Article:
When architect Marion Cole was asked by a client to give her opinion on a tired old bungalow renovation, it never crossed her mind that she might one day be living there herself.
“I got planning permission for a bungalow renovation to turn it into a family home, using the original footprint, and then he put it on the market,” she says.
“A year later it was still on the market and we were thinking: ‘Should we? Shouldn’t we?’ It wasn’t a particularly nice house and we knew we’d have to live in it while we did it up. We loved where we were living so it was a big decision."
Here she details how her turned it into a spacious home alongside her family.
1. Getting started on transforming the bungalow
It helped that planning permission was already in place to alter the bungalow, so after buying it, in December 2015, the Coles moved in.
In January 2016 new plans were approved to remove the conservatory, open up the ground floor, remove the existing hipped roof and building an extension to create a new first floor with space for four bedrooms plus a family bathroom.
“We asked for black cladding with contrasting white render and a big glazed gable,” says Marion. “We had some objections from neighbours who were concerned about overlooking. We talked things through and we assured them their privacy would not be affected. Now they have all said how much they like it.”
2. Living on site during the building work
“The bungalow had been empty for a long time and hadn’t been decorated for about 30 years so when we moved in, it didn’t go down well with the children, Phoebe, now 14, Milo, 11, and Róisín, 5,” says Marion. “To rent somewhere would have been too expensive so we just kept ourselves busy and stayed positive. The only thing we couldn’t live with was the blue sticky carpet in the kitchen, which came out on day one.”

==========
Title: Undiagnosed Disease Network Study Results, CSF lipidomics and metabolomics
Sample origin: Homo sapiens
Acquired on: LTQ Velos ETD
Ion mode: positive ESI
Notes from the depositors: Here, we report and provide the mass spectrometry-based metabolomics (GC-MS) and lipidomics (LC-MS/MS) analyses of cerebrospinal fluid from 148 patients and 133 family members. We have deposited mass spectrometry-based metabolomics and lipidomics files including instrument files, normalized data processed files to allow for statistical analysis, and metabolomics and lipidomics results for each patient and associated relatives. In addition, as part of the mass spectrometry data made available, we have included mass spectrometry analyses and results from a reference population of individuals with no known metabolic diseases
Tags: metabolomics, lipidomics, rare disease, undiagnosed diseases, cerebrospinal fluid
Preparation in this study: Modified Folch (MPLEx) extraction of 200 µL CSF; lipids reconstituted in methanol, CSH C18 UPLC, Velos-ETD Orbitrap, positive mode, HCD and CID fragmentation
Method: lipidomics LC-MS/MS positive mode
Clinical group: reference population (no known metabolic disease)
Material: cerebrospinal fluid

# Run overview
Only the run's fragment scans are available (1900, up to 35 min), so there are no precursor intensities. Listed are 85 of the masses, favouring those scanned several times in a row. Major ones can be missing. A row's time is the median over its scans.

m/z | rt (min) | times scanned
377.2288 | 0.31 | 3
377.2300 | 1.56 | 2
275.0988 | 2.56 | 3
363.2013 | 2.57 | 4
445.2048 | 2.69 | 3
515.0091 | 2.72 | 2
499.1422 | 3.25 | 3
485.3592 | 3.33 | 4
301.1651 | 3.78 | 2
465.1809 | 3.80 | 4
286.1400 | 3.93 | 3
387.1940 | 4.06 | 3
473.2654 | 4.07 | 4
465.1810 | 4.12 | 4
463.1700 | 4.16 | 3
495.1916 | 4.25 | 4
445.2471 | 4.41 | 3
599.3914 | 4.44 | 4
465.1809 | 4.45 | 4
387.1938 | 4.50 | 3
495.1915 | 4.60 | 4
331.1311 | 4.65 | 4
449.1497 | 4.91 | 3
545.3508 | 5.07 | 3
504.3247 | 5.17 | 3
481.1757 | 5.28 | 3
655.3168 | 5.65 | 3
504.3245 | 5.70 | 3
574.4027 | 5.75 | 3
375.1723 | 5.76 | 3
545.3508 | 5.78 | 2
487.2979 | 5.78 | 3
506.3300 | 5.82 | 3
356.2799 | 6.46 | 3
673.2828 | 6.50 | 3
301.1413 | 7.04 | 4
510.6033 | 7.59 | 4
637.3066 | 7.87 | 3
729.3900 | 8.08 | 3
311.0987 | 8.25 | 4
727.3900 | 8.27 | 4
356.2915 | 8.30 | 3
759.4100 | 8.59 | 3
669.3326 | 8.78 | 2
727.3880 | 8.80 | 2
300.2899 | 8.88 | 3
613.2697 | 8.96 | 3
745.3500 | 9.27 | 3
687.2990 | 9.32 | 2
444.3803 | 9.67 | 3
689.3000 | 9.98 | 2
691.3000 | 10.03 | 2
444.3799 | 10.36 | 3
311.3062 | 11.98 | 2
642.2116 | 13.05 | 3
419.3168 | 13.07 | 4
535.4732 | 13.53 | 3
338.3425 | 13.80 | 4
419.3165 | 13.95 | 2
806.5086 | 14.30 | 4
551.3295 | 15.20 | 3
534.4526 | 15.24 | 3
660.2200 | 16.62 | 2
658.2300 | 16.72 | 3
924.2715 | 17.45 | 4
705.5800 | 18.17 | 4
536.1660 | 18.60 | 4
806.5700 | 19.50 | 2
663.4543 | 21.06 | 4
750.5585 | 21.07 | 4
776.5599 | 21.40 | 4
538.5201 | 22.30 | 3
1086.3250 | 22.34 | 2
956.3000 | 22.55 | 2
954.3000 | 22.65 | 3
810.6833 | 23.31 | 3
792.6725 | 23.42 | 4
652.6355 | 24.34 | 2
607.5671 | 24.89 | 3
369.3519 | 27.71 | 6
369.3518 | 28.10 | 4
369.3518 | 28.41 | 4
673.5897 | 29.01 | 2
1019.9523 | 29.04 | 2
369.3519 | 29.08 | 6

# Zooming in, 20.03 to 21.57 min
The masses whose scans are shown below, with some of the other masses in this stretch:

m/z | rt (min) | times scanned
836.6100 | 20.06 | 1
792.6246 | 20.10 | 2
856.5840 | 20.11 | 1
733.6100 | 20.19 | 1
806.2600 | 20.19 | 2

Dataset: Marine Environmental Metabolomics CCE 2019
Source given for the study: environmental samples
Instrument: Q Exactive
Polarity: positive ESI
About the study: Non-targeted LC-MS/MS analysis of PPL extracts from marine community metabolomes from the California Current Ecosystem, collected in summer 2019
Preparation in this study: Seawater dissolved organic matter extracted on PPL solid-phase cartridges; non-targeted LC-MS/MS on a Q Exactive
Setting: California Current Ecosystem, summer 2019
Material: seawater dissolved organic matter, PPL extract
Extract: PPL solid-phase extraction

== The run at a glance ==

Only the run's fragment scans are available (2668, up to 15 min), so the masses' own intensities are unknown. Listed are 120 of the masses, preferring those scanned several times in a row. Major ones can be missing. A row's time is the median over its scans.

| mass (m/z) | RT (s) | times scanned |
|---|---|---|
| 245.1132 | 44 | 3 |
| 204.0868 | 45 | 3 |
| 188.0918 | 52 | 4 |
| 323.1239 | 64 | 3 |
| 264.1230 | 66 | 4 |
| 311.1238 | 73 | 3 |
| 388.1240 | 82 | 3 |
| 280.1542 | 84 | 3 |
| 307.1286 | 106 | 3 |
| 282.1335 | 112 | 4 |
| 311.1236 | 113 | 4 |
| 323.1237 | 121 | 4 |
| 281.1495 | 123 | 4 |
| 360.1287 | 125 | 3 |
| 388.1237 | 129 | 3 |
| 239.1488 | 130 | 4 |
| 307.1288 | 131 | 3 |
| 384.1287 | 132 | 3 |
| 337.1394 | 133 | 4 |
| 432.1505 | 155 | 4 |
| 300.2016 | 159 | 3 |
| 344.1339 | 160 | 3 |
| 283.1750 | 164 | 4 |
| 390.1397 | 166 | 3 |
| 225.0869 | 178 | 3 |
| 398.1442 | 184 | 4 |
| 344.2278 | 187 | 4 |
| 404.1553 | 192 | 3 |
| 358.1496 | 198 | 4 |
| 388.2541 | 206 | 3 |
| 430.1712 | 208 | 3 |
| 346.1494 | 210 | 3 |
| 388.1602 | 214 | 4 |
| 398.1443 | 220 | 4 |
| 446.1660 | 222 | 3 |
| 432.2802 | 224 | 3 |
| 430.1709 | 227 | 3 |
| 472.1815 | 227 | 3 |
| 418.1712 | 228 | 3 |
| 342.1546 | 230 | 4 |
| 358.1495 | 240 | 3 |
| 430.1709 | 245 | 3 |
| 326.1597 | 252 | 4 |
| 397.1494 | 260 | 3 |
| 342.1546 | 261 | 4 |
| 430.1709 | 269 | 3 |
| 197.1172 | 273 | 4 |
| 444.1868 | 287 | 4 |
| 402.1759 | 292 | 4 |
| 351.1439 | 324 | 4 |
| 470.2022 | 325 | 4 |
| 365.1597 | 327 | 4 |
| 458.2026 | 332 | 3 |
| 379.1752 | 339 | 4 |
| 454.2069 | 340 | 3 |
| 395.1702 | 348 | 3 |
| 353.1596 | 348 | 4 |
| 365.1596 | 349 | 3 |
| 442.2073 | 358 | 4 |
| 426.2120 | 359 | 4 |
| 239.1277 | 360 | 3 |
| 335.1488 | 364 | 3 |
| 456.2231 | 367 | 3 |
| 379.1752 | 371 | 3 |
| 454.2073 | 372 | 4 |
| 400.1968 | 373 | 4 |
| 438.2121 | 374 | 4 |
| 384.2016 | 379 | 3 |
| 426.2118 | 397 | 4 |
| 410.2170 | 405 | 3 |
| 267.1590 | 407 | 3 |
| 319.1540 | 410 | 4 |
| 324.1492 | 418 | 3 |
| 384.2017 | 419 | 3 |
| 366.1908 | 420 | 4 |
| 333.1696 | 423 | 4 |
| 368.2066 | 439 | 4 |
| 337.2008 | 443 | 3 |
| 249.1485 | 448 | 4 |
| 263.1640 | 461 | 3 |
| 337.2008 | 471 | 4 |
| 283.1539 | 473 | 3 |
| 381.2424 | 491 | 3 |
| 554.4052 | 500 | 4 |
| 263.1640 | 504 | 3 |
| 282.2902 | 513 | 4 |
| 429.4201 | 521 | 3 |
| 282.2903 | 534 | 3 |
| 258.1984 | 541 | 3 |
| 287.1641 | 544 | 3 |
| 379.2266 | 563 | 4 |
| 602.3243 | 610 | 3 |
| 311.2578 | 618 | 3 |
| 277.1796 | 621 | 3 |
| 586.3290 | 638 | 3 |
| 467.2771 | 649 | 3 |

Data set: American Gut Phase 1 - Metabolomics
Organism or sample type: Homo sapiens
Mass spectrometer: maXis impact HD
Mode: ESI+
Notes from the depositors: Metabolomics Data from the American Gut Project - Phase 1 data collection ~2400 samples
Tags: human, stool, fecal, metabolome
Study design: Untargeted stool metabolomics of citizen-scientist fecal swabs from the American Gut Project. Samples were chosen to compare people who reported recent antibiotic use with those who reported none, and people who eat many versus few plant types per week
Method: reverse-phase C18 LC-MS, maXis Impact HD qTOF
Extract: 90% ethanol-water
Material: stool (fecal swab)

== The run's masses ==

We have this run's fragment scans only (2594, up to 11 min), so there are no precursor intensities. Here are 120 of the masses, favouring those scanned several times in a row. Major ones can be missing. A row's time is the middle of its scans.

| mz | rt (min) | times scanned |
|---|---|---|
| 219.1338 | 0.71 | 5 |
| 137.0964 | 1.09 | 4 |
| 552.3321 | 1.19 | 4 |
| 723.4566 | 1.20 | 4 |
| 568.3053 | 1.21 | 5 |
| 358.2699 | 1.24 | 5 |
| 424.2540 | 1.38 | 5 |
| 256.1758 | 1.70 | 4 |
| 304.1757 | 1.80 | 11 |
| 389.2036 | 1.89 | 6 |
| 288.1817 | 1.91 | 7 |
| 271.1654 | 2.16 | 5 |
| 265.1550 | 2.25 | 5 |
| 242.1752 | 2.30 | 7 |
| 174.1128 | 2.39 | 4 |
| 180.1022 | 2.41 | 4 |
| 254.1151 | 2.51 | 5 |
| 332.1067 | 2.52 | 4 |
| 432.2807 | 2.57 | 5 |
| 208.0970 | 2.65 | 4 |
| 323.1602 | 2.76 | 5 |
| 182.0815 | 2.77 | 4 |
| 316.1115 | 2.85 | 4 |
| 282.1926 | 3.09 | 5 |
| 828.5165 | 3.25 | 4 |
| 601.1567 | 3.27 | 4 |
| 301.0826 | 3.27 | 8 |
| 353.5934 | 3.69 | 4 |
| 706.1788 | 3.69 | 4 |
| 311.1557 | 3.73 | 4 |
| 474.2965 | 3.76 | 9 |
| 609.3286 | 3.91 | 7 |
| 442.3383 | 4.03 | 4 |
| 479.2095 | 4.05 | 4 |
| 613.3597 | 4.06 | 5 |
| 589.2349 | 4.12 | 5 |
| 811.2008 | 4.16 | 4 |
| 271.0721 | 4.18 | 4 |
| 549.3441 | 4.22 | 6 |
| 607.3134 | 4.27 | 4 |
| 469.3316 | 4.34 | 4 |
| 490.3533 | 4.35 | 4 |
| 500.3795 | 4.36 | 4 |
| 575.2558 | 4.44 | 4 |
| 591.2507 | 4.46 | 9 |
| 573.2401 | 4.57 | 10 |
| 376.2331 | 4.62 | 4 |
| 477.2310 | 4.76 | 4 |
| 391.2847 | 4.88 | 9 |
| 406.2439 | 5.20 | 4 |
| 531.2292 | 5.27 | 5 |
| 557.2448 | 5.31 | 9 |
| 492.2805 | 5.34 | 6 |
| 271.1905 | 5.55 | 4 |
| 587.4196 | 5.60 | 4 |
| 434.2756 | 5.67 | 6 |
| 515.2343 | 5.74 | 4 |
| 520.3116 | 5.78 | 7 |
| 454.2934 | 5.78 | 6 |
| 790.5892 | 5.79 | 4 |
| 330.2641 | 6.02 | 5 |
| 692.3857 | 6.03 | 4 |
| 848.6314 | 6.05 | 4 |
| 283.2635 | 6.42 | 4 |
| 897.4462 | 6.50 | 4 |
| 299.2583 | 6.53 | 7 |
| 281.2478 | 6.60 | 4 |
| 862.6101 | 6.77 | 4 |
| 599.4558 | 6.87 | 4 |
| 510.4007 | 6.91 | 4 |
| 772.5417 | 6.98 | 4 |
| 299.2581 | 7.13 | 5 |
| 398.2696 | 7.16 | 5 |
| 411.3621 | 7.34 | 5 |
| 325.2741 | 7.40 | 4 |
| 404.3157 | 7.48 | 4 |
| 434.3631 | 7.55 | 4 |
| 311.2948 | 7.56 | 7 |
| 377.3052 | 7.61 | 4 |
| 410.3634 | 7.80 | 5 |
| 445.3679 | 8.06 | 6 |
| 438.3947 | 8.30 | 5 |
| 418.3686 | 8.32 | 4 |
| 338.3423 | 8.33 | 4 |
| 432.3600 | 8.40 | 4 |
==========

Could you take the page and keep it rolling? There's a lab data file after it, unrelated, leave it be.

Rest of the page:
When the walls started to come down inside, the family moved into a caravan in the garden. The family treated living on site in a caravan as an adventure, knowing that it wasn’t going to last forever. “Without friends kindly lending us the caravan, our project wouldn’t have been possible — we were working on such a tight budget.”
3. Reimagining the interior living spaces
The original footprint of the bungalow remained as it was (except for the conservatory, which they sold), and the roof taken off, before two internal walls were taken out to create the open-plan kitchen and living space.
With the property back to a shell, it was time to close the road for delivery of the new roof trusses, which would create space for the first floor and establish the design of the gable end. “With the trusses in place we could see just how much space there was and from that point the build progressed quite quickly,” says Marion.
Most of the original ground floor window openings were retained but replaced with new windows. Other than the glazing on the gable wall, the other windows on the first floor are all rooflights.
“The basic structure was straightforward and the builders worked hard to make sure we were back in the house as soon as possible,” says Marion.
4. Taking on DIY
To save money, Barry found himself fitting the kitchen and tiling the two bathrooms. The couple did their own decorating, often getting up at the crack of dawn to paint a wall or two before starting work.
“With the house finished, we landscaped the garden so that the indoors and outdoors worked together, making it suitable for parties,” says Marion. They also laid small decking ideas, with a new lawn to replace the grass that had turned into a mud bath during works, and laid a new driveway and paths.
“It wasn’t easy living on a building site but now it’s finished it has more than lived up to our expectations,” says Marion. “Luckily, Barry and I have similar tastes and the smooth build process was probably helped by the fact that he focused on the technical side while I concentrated on the creative side. Consequently, we made a very good team!”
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